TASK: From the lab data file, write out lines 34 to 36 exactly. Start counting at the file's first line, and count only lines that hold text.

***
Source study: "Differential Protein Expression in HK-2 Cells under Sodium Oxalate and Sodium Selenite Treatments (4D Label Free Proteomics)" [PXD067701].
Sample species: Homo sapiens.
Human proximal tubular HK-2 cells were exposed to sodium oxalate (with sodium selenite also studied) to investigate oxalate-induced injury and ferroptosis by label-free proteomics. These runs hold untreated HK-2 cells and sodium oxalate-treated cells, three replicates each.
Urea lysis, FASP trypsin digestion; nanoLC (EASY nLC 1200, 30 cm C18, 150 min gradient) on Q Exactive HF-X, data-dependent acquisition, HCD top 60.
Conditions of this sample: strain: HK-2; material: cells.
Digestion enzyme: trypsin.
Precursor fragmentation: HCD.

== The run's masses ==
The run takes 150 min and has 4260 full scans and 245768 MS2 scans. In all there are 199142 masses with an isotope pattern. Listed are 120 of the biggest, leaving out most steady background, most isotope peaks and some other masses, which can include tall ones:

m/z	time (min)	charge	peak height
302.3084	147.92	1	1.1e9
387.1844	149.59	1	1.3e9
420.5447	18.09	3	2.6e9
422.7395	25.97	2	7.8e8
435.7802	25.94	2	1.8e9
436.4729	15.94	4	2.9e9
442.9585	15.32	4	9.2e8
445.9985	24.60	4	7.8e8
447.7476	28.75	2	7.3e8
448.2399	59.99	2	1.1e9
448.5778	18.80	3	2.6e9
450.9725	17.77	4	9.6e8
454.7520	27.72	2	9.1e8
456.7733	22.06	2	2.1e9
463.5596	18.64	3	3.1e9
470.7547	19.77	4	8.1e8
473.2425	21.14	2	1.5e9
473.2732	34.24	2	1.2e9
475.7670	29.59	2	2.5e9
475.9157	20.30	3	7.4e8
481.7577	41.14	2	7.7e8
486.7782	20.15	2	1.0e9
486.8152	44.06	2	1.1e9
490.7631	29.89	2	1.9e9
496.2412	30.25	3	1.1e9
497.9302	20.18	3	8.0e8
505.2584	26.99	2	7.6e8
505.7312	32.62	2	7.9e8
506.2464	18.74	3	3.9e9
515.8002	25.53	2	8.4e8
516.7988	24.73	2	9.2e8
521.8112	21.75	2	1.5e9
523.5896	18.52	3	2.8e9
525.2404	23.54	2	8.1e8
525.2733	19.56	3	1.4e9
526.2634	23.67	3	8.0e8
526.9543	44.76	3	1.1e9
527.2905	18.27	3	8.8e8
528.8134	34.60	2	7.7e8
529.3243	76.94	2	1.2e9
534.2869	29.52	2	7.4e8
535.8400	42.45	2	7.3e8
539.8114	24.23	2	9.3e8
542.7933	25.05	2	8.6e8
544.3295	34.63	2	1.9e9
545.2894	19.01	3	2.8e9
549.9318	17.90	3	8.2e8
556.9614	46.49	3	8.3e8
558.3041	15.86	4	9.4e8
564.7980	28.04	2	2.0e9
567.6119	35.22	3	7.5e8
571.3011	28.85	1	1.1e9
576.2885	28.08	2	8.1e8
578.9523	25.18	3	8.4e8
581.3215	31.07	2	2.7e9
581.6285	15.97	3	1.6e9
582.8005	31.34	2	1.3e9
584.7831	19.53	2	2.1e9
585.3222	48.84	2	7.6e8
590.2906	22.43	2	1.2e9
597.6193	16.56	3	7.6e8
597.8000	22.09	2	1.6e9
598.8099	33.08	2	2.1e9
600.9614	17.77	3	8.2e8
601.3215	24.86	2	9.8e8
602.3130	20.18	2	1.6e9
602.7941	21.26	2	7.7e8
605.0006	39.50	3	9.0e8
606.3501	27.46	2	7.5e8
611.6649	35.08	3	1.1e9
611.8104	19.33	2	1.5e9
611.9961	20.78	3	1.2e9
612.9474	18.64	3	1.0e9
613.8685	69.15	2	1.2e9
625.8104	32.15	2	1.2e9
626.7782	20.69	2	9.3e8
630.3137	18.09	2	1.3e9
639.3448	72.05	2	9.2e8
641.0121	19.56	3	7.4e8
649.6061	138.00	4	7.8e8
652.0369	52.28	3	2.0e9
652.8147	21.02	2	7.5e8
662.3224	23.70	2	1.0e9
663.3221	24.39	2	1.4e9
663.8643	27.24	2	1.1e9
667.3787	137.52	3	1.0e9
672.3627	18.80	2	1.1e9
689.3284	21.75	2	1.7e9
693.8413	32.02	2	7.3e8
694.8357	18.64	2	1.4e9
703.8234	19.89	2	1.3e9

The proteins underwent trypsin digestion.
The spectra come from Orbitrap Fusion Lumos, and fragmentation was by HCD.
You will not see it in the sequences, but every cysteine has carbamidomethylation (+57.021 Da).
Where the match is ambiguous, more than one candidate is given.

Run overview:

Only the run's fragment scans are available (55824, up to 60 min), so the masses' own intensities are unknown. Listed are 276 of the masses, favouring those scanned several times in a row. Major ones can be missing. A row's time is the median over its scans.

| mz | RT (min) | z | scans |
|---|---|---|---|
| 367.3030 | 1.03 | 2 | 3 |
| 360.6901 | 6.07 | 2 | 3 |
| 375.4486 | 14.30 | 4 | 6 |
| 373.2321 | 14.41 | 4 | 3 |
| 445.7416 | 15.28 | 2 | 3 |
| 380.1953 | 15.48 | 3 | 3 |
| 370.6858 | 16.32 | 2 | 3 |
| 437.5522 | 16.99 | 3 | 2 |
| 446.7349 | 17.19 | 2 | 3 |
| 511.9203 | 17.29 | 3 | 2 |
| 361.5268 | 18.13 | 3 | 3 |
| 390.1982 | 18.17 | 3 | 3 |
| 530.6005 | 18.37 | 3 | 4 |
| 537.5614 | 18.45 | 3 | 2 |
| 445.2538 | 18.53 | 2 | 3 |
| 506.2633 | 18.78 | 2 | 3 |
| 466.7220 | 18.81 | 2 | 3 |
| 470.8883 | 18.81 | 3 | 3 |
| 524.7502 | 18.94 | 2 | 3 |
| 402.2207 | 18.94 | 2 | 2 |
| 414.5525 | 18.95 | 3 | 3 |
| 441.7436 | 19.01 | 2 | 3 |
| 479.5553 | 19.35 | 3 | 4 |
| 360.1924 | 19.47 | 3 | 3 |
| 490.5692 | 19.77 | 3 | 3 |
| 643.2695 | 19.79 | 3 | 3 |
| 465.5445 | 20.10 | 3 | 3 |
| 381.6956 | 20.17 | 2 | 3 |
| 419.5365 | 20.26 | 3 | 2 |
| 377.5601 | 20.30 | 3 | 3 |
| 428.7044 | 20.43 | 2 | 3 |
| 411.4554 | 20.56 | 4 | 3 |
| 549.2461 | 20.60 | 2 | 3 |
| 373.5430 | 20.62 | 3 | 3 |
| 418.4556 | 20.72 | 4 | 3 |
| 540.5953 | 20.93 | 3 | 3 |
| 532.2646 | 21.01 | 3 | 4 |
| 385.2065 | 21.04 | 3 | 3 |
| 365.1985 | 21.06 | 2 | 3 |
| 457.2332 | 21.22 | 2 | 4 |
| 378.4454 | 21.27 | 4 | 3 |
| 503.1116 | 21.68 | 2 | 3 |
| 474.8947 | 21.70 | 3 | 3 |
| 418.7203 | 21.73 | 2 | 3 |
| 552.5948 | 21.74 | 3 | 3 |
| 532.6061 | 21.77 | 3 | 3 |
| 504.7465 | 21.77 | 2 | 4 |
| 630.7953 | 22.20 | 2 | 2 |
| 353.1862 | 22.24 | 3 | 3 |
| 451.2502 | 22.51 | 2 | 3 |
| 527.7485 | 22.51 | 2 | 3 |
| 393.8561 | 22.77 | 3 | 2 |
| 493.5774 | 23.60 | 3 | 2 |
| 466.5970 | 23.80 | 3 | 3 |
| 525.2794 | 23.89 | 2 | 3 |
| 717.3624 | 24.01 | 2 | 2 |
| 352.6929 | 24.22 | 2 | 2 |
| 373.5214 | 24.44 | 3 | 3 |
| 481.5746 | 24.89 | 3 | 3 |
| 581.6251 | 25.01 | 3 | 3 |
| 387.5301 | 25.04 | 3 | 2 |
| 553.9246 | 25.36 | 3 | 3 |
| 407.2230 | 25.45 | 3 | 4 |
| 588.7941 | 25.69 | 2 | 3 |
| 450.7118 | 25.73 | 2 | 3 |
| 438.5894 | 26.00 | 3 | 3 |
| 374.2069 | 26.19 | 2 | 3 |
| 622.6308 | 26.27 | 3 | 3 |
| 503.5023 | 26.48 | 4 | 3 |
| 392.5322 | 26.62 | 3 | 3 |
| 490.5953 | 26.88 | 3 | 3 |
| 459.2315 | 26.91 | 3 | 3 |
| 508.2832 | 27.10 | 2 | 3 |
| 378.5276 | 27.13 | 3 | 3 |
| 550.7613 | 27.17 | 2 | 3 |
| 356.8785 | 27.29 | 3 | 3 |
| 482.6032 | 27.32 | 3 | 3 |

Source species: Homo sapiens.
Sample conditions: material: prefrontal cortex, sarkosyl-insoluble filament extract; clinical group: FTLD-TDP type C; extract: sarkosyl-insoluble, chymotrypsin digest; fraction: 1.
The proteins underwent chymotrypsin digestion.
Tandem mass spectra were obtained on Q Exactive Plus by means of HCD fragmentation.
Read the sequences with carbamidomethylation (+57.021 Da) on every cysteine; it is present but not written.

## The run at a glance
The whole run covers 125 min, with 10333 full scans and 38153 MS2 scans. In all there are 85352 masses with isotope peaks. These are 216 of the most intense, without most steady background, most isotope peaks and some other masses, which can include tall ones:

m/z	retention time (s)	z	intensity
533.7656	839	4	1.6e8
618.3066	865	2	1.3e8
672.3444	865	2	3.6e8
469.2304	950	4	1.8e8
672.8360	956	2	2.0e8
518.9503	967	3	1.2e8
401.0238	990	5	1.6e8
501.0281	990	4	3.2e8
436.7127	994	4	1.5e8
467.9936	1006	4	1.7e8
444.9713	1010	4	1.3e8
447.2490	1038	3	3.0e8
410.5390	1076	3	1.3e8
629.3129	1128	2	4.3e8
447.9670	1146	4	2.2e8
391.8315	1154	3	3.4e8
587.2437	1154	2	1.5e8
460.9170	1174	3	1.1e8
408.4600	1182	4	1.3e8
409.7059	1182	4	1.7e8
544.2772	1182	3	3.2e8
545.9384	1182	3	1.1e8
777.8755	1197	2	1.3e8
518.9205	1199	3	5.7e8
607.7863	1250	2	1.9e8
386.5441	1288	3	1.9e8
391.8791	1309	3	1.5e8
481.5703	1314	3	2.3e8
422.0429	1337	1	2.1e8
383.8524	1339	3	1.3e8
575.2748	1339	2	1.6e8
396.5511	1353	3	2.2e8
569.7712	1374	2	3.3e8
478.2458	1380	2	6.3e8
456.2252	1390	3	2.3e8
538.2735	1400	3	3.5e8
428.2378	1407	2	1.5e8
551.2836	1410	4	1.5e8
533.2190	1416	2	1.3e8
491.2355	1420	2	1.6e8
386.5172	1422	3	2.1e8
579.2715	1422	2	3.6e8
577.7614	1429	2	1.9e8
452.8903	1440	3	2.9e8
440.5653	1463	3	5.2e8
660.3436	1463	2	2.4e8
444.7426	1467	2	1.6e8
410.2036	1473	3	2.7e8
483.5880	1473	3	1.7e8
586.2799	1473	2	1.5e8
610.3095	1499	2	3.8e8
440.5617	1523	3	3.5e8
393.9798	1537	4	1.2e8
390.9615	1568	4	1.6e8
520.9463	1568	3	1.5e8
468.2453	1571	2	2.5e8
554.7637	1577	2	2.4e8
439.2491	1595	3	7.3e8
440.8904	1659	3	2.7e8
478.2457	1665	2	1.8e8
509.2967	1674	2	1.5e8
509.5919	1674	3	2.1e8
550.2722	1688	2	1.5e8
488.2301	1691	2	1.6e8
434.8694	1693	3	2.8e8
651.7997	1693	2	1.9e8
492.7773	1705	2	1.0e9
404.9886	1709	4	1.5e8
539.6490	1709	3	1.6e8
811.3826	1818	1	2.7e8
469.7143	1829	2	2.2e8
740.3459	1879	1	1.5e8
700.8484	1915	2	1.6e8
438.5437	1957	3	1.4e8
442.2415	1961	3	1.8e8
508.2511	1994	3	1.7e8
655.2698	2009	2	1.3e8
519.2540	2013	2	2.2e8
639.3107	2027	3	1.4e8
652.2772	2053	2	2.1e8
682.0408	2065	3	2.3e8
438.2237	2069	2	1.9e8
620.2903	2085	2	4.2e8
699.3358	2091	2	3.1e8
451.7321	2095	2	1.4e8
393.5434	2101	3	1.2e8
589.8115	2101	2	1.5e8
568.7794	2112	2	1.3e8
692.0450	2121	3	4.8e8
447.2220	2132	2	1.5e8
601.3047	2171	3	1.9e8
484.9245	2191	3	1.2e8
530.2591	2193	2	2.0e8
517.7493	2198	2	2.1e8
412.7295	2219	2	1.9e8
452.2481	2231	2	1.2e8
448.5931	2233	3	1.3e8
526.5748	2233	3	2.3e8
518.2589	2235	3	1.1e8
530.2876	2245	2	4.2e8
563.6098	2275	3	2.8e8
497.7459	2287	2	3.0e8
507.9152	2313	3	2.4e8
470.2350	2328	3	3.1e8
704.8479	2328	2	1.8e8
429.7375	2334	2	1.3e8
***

490.7631	29.89	2	1.9e9
496.2412	30.25	3	1.1e9
497.9302	20.18	3	8.0e8